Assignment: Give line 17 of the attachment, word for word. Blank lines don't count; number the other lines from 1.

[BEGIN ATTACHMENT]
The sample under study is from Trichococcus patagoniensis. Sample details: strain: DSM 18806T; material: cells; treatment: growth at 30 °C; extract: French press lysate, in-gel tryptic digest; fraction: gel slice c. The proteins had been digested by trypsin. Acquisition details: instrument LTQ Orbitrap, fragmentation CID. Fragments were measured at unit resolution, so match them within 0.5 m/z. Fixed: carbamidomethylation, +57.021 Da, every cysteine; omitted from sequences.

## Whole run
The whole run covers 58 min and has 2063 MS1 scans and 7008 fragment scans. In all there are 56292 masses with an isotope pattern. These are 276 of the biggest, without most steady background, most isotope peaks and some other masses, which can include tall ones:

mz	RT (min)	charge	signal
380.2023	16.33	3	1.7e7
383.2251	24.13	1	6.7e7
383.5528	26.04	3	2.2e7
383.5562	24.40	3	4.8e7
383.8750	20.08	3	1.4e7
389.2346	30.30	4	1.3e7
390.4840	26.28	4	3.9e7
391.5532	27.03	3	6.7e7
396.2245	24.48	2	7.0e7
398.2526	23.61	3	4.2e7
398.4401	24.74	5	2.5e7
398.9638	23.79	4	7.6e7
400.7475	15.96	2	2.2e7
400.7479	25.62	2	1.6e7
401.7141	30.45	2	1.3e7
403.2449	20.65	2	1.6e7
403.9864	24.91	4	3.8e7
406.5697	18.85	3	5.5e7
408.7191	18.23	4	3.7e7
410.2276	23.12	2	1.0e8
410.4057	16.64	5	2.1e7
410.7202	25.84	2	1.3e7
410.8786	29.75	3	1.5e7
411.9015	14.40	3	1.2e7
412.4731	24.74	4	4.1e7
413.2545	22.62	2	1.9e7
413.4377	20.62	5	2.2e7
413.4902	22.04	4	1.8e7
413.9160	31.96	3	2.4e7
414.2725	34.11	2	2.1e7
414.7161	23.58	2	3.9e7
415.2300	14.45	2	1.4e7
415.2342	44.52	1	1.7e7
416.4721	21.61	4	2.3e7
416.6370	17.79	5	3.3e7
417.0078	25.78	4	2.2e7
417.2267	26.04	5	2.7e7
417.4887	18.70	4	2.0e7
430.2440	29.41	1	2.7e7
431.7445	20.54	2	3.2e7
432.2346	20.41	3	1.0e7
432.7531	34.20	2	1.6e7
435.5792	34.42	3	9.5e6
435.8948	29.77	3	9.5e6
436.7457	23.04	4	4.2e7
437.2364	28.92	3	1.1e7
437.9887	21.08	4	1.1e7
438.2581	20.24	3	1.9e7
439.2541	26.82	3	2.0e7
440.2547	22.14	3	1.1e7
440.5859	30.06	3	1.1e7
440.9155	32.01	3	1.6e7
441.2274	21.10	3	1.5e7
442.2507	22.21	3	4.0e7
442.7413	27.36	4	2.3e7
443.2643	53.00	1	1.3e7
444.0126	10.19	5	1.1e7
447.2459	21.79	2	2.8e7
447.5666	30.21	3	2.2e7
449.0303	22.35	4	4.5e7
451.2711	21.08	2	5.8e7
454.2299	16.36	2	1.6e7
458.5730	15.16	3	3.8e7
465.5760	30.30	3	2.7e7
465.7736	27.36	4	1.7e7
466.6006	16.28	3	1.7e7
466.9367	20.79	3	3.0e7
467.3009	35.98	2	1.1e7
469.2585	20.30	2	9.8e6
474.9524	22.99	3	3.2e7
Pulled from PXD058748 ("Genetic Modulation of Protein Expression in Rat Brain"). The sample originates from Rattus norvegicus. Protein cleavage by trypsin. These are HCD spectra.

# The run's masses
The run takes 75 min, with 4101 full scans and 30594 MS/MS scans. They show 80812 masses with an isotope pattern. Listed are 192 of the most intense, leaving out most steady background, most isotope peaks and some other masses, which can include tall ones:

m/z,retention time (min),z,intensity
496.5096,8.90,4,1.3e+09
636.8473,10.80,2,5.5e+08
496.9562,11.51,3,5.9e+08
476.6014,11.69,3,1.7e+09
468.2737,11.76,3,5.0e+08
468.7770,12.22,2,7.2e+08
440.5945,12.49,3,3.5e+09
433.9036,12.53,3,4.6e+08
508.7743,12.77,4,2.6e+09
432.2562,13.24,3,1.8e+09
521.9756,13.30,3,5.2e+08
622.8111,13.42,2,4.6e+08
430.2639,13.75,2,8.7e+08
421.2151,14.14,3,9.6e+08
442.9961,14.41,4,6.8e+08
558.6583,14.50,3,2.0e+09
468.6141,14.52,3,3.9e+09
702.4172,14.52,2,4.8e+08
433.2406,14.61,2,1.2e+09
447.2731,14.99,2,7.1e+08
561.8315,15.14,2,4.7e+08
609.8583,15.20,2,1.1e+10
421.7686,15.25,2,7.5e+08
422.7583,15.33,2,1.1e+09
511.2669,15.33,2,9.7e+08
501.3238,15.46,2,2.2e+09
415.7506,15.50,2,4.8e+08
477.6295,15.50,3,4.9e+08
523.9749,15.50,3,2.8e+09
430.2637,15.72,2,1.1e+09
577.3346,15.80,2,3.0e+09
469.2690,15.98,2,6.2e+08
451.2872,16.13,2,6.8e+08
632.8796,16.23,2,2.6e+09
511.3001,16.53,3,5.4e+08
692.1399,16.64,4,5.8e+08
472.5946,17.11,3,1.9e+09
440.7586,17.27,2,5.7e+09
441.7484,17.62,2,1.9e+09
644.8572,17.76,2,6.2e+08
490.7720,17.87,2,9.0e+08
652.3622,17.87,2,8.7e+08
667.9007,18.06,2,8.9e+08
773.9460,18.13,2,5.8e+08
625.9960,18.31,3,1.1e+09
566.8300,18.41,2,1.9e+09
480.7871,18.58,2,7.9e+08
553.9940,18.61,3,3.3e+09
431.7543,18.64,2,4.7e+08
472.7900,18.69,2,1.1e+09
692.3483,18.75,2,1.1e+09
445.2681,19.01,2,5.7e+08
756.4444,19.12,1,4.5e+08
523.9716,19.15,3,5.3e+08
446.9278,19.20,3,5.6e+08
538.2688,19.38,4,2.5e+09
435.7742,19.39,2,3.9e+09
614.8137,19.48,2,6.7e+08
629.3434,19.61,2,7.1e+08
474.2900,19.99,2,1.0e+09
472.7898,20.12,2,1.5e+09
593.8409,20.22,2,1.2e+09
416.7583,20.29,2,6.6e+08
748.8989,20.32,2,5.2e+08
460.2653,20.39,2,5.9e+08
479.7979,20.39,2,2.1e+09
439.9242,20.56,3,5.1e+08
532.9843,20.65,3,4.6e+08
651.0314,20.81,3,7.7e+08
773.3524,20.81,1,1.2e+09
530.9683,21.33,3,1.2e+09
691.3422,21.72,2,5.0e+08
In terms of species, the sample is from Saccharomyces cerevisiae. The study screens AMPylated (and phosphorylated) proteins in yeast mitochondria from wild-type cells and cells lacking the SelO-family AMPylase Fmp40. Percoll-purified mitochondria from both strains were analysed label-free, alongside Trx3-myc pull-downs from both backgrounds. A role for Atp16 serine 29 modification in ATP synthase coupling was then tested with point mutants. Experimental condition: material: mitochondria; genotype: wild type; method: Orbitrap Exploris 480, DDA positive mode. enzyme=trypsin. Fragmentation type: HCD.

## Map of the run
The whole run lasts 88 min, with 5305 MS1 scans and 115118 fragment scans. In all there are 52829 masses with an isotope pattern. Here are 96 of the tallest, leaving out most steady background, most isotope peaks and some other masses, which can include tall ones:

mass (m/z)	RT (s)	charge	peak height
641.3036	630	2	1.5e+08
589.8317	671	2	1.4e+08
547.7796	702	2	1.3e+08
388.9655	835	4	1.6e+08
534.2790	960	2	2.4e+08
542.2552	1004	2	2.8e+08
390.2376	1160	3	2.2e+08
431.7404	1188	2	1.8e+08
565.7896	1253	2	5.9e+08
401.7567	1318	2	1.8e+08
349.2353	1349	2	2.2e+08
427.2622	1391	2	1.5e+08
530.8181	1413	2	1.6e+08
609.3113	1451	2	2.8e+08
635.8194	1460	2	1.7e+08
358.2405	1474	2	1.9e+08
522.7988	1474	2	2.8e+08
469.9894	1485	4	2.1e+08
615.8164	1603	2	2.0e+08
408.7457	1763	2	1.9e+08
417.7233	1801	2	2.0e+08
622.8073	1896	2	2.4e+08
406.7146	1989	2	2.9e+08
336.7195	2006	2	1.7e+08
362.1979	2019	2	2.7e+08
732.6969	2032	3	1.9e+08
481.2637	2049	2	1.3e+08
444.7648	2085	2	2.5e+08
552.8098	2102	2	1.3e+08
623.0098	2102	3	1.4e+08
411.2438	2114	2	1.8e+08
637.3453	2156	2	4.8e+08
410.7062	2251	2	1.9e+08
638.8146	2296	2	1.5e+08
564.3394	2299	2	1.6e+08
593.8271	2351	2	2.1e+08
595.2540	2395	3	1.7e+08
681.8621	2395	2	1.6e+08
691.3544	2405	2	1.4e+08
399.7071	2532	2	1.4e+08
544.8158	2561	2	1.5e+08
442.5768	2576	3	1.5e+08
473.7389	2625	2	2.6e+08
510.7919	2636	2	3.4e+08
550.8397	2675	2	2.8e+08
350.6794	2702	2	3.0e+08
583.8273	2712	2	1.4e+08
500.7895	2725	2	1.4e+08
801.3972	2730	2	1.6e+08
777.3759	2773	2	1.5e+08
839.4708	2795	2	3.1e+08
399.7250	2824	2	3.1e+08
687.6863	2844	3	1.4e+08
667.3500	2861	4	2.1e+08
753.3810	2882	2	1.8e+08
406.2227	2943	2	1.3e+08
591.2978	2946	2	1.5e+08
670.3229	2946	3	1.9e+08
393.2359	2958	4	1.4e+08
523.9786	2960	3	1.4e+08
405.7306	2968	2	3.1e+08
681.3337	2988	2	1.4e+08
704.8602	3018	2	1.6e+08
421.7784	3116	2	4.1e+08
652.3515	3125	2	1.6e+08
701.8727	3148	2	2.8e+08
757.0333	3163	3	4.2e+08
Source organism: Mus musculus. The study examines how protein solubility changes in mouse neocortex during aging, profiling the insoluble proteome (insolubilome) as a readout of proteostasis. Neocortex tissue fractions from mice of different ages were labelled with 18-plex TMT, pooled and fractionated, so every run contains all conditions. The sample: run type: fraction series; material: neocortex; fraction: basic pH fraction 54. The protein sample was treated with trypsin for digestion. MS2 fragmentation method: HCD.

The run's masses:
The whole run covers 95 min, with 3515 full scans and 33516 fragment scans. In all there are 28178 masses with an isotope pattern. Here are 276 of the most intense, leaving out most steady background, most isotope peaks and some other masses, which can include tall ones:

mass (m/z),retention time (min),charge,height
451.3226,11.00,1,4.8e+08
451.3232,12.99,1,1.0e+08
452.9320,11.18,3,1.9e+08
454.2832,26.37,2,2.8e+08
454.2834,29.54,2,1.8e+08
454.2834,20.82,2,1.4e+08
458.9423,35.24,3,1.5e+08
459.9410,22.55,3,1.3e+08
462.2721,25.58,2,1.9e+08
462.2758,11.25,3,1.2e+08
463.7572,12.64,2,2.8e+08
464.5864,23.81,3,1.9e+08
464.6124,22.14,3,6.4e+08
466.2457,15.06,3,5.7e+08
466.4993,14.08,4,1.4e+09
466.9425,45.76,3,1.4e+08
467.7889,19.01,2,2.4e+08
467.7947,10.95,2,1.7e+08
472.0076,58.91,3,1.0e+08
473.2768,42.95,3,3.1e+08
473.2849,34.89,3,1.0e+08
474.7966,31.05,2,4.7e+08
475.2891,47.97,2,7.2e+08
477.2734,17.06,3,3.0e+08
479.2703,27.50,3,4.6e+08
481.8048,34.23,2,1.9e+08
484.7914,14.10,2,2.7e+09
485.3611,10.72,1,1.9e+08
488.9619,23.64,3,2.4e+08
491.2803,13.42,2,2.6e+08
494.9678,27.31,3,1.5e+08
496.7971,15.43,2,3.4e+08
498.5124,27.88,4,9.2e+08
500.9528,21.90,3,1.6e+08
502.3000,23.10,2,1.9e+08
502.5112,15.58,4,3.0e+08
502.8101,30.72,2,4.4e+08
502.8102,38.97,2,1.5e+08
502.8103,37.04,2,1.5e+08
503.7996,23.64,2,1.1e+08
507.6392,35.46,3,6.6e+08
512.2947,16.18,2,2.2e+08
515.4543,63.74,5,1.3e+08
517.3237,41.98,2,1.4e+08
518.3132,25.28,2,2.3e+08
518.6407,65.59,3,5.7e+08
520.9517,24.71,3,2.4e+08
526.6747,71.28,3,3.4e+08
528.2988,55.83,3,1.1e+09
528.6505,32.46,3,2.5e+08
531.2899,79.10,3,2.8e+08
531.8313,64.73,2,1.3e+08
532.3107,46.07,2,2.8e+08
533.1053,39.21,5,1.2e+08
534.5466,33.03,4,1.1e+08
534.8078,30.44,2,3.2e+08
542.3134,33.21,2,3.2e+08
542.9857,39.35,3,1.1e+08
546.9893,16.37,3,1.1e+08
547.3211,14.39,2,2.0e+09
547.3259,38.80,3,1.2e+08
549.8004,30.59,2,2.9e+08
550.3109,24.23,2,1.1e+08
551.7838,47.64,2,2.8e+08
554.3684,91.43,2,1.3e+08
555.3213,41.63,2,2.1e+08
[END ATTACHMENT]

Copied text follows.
400.7475	15.96	2	2.2e7